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I found something on finding baby birds, but it doesn't sound like the one you have is a baby, right? Here's the info anyway. If you can find your local wildlife rehabilitor it would be the best thing to do. Good luck and keep us posted.

"In the springtime, hastily built nests sometimes fail. Windstorms, predators, children, tree trimmers - all take their toll. Nestling babies (those without fully developed feathers) may end up on the ground. First priority is to locate the nest and return the baby. This may require a ladder and some ingenuity. Make sure the other babies in the nest look like the one you are replacing. Watch the nest from a distance to confirm that the parent bird returns. This could take several hours. Be patient. A common myth is that mother birds will reject babies handled by humans. This is not true. Birds have a poor sense of smell, and cannot tell if you have touched their chick. If the nest is on the ground with babies or eggs, tie it back to a nearby tree with string or wire as close to the original site as possible. Place the nest in a little box or margarine tub (with drainage holes) to make it easier to secure. Don't use a berry basket because bird legs may get caught in the mesh. Watch from a distance to make sure a parent returns.

Fledglings are young feathered birds with feather casings still present. They do not fly well, if at all, but mostly hop and can jump to low branches. This period of being on the ground is a normal and necessary part of a bird developing the ability to fly. Keep cats and dogs inside while the fledglings are learning to fly. Watch from a distance to make sure their parents are feeding them. If the parents don't return or the baby is injured, keep it warm and take it to a licensed wildlife rehabilitator in your area as quickly as possible. Cat-caught birds will probably die if not medicated within 24 hours.

Unless the rehabilitator has told you otherwise, it is best not to feed orphaned or injured birds. However, if you can't get the bird to a rehabilitator within a few hours, this may become necessary. Follow the rehabilitator's instructions. Never give bread or milk to wild birds. Don't handle the baby - their tiny bodies can be easily damaged. Keep it away from household pets and wash your hands before touching your pet birds. As tempting as it is to try to raise a wild bird, please remember - rehabilitators are trained in the proper diets, techniques and medical issues, and Federal law prohibits un-permitted individuals from possessing native wildlife.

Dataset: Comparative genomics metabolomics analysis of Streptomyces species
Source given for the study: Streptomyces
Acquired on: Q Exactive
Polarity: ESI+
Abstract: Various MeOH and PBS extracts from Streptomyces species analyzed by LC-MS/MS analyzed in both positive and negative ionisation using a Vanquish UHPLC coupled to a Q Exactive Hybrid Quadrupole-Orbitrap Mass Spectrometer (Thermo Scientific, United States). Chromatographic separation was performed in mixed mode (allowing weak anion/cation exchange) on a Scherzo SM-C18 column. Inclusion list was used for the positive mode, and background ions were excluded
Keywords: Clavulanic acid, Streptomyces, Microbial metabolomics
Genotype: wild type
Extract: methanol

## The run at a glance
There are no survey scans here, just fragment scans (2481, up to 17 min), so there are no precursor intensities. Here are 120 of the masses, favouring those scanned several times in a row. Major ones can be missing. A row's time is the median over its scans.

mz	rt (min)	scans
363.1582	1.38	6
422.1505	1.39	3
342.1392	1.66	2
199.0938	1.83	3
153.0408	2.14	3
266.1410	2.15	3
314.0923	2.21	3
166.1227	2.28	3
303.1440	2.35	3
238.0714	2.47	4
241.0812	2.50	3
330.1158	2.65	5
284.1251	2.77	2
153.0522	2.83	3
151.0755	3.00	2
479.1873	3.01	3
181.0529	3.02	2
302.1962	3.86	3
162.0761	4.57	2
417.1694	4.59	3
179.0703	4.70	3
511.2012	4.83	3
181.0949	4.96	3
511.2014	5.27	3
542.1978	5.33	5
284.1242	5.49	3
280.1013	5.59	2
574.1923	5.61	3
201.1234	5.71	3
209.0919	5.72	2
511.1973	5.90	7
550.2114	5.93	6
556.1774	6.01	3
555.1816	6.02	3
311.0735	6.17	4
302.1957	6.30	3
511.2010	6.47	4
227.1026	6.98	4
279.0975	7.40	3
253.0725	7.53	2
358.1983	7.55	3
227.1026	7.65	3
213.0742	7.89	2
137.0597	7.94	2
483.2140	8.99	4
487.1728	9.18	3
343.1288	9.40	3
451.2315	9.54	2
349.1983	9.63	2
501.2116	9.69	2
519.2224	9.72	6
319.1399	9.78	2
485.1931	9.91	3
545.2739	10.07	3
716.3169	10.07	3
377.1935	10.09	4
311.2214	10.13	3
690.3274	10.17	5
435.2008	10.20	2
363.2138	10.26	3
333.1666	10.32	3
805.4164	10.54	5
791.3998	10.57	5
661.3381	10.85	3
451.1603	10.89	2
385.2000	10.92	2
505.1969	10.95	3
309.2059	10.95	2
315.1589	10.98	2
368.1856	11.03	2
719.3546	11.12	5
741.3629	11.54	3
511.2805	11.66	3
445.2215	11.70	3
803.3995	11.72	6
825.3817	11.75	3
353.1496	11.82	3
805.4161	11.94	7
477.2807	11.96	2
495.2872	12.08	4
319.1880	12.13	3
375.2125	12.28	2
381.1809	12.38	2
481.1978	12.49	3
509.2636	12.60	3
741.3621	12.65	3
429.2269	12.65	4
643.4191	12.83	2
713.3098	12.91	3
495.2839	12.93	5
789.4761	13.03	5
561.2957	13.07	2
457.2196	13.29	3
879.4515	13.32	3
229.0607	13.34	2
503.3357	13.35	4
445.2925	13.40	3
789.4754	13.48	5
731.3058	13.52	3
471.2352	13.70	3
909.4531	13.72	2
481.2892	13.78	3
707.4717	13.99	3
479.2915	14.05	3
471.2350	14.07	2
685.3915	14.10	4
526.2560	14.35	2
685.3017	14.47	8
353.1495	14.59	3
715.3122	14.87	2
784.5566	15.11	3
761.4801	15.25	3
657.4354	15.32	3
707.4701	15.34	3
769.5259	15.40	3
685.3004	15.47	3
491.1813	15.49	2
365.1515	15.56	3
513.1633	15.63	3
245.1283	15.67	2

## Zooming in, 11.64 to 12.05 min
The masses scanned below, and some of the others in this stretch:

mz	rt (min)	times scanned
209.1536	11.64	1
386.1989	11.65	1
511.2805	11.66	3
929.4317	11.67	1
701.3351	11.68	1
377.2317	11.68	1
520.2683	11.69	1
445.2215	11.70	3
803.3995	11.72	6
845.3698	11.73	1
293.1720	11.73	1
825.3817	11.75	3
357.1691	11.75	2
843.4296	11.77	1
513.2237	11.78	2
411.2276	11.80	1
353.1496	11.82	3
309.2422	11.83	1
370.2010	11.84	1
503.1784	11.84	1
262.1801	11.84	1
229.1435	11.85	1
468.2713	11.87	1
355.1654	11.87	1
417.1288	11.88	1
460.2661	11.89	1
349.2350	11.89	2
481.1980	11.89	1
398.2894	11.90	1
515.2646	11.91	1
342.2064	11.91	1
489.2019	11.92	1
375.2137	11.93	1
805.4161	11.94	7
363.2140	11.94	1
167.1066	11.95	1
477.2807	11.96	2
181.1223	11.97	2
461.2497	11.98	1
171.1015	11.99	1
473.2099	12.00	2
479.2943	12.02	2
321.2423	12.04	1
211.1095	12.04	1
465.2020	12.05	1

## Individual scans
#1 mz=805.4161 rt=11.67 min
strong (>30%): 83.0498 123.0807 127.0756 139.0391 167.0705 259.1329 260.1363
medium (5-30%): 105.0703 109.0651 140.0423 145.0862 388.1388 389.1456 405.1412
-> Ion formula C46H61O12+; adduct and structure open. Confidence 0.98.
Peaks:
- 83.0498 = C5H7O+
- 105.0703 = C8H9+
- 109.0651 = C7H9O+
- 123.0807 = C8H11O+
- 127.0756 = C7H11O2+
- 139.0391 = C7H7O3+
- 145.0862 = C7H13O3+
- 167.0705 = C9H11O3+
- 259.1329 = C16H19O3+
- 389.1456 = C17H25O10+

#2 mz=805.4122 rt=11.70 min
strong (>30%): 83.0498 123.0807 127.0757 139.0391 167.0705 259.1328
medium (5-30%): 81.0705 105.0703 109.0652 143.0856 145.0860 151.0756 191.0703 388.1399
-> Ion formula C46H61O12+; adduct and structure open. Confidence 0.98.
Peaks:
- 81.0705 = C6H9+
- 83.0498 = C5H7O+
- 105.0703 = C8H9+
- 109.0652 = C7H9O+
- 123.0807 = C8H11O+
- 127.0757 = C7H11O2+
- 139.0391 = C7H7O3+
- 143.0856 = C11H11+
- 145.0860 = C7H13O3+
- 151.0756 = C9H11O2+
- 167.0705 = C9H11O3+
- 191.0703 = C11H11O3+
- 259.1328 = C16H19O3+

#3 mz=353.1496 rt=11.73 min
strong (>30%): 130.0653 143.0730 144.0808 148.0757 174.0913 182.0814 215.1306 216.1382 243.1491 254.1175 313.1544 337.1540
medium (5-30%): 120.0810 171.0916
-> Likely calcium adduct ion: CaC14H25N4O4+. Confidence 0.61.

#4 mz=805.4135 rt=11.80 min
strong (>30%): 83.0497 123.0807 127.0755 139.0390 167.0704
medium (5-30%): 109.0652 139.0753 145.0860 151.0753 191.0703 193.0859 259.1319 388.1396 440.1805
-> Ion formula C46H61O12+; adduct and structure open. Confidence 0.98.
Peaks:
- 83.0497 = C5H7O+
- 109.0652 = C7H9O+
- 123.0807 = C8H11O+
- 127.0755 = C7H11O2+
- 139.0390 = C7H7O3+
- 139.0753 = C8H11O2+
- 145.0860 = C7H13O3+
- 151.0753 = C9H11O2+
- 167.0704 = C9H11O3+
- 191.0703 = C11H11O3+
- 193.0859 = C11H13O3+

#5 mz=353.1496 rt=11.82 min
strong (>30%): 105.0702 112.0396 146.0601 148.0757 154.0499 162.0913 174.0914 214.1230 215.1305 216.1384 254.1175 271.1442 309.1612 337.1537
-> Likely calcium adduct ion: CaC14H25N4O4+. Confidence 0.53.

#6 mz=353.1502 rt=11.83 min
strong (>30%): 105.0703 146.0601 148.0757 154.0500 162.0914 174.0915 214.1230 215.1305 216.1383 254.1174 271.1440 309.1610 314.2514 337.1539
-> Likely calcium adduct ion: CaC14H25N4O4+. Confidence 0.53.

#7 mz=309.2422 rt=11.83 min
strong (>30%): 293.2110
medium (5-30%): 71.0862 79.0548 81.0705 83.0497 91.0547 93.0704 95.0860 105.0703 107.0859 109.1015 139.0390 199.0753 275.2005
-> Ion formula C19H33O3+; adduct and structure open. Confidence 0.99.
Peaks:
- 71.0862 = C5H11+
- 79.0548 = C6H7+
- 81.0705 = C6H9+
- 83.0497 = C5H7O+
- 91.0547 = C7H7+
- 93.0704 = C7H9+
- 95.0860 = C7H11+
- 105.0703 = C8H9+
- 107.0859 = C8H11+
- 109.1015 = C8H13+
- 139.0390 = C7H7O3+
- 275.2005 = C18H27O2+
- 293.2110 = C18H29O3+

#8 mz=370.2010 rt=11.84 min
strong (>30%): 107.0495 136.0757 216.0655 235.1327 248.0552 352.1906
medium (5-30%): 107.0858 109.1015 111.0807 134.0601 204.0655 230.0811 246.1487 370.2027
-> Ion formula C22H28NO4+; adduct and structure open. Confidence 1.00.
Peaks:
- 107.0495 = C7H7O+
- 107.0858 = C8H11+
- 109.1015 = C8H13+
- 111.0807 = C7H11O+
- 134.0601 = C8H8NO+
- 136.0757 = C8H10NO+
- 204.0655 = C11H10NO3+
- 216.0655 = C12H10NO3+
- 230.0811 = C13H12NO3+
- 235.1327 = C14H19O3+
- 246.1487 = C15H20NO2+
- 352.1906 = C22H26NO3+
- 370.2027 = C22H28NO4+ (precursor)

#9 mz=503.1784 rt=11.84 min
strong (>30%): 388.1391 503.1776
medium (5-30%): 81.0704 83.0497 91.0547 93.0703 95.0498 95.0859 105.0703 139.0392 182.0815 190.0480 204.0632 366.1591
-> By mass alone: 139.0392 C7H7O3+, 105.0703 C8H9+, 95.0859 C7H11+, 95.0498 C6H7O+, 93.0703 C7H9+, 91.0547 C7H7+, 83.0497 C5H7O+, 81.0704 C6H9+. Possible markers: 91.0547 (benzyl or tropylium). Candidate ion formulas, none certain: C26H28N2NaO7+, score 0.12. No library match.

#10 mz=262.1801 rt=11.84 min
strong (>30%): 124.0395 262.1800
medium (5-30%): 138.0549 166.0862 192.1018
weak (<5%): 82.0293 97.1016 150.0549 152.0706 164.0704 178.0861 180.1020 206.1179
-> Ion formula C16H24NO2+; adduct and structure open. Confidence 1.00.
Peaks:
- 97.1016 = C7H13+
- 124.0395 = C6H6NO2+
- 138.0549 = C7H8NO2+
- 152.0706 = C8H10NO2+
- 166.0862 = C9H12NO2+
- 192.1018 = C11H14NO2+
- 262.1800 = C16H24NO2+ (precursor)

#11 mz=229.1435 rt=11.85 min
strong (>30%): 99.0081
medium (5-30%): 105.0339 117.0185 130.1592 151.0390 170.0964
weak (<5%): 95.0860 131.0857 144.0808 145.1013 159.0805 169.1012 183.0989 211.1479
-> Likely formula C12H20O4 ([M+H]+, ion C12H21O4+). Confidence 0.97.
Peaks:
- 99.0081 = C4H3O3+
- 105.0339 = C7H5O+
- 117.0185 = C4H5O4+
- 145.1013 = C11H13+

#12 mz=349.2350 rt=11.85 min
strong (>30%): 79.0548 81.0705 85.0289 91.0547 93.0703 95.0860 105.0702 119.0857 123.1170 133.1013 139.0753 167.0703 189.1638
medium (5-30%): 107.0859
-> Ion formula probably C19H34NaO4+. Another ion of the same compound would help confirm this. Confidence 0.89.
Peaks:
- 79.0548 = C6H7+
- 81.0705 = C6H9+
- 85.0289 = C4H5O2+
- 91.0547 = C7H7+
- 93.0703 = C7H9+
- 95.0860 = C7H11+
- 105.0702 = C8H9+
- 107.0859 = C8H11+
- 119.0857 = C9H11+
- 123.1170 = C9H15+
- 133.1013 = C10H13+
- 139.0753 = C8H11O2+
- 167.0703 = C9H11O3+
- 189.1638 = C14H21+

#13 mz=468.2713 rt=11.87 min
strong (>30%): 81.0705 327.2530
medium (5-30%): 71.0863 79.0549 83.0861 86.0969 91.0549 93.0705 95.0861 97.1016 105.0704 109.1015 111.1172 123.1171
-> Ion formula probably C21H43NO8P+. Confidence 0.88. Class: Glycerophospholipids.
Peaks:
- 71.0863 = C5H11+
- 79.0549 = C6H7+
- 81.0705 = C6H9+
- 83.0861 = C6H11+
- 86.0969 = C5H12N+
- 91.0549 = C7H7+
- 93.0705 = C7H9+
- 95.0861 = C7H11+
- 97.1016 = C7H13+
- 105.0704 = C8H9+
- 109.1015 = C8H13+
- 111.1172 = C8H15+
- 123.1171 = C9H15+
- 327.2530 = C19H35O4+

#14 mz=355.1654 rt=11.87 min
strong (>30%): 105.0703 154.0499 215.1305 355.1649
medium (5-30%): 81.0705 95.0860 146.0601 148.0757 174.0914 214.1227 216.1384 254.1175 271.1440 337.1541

Be prepared for Baby Bird Season. Keep on hand a few shoeboxes, a heating pad, margarine tubs lined with unscented tissue for temporary nests, "Exact" handfeeding formula and popsicle or coffee stir sticks (only use if the rehabber tells you to), and the phone number of your closest rehabilitator."
 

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Minnesota, South Central region, Hennepin County (Minneapolis)..... 612-822-8400

Amy Cooper, Wildlife Rehabilitation and Release, Inc.

[email protected]

Wildlife Species: will accept any species for initial assessment and triage

Specialties/Knowledge: raccoon, woodchuck, waterfowl; Master level permit holder

Minnesota, South Central region, Hennepin County (Minneapolis)..... 612-939-0985

Kyle & Michelle Frazier, Wildlife Rehabilitation and Release

[email protected]

Specialty: song birds, young birds needing specialized feeding

Minnesota, South Central region, Hennepin County (Minneapolis)..... 612-729-8937 or 612-673-4058

Elyn Kirchner, Wildlife Rehabilitation & Release, Inc.

[email protected]

Wildlife Species: squirrels

Comments: Leave urgent messages on both phones please. E-mail

opened only M-F, not on weekends.

Minnesota, South Central region (Minnetonka)..... 612-933-4772

Kasi Larsen, Wildlife Rehabilitation and Release

[email protected]

Wildlife Species: raccoons

Minnesota, South Central region, Ramsey County (Roseville)..... 651-486-9453

Philip Jenni (executive director), Wildlife Rehabilitation Center of Minnesota

Wildlife Species: all wild animal except raptors

Comments: In 2002 we admitted 7,302 animals making us one of the largest

wildlife rehabilitators in the country. This year we moved into a new 13,000

sq ft state-of-the-art wildlife hospital.

http://birding.about.com/gi/dynamic/...%2Fcontact.htm
 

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Could be conjunctivitis, I found a house finch in similar condition, and my mom brought it to the Wisconsin Humane Society because they have a wildlife rehab center. We got a nice letter about 2 weeks later saying how the bird was treated for conjunctivitis and released back where it was found.
 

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Discussion Starter · #12 ·
Sorry I haven't updated you all on this. I can't say for certian what happened with the cute little bird. I wasn't able to find a local resource before he/she vanished. Let's hope he's safe, happy, healthy and fed.
 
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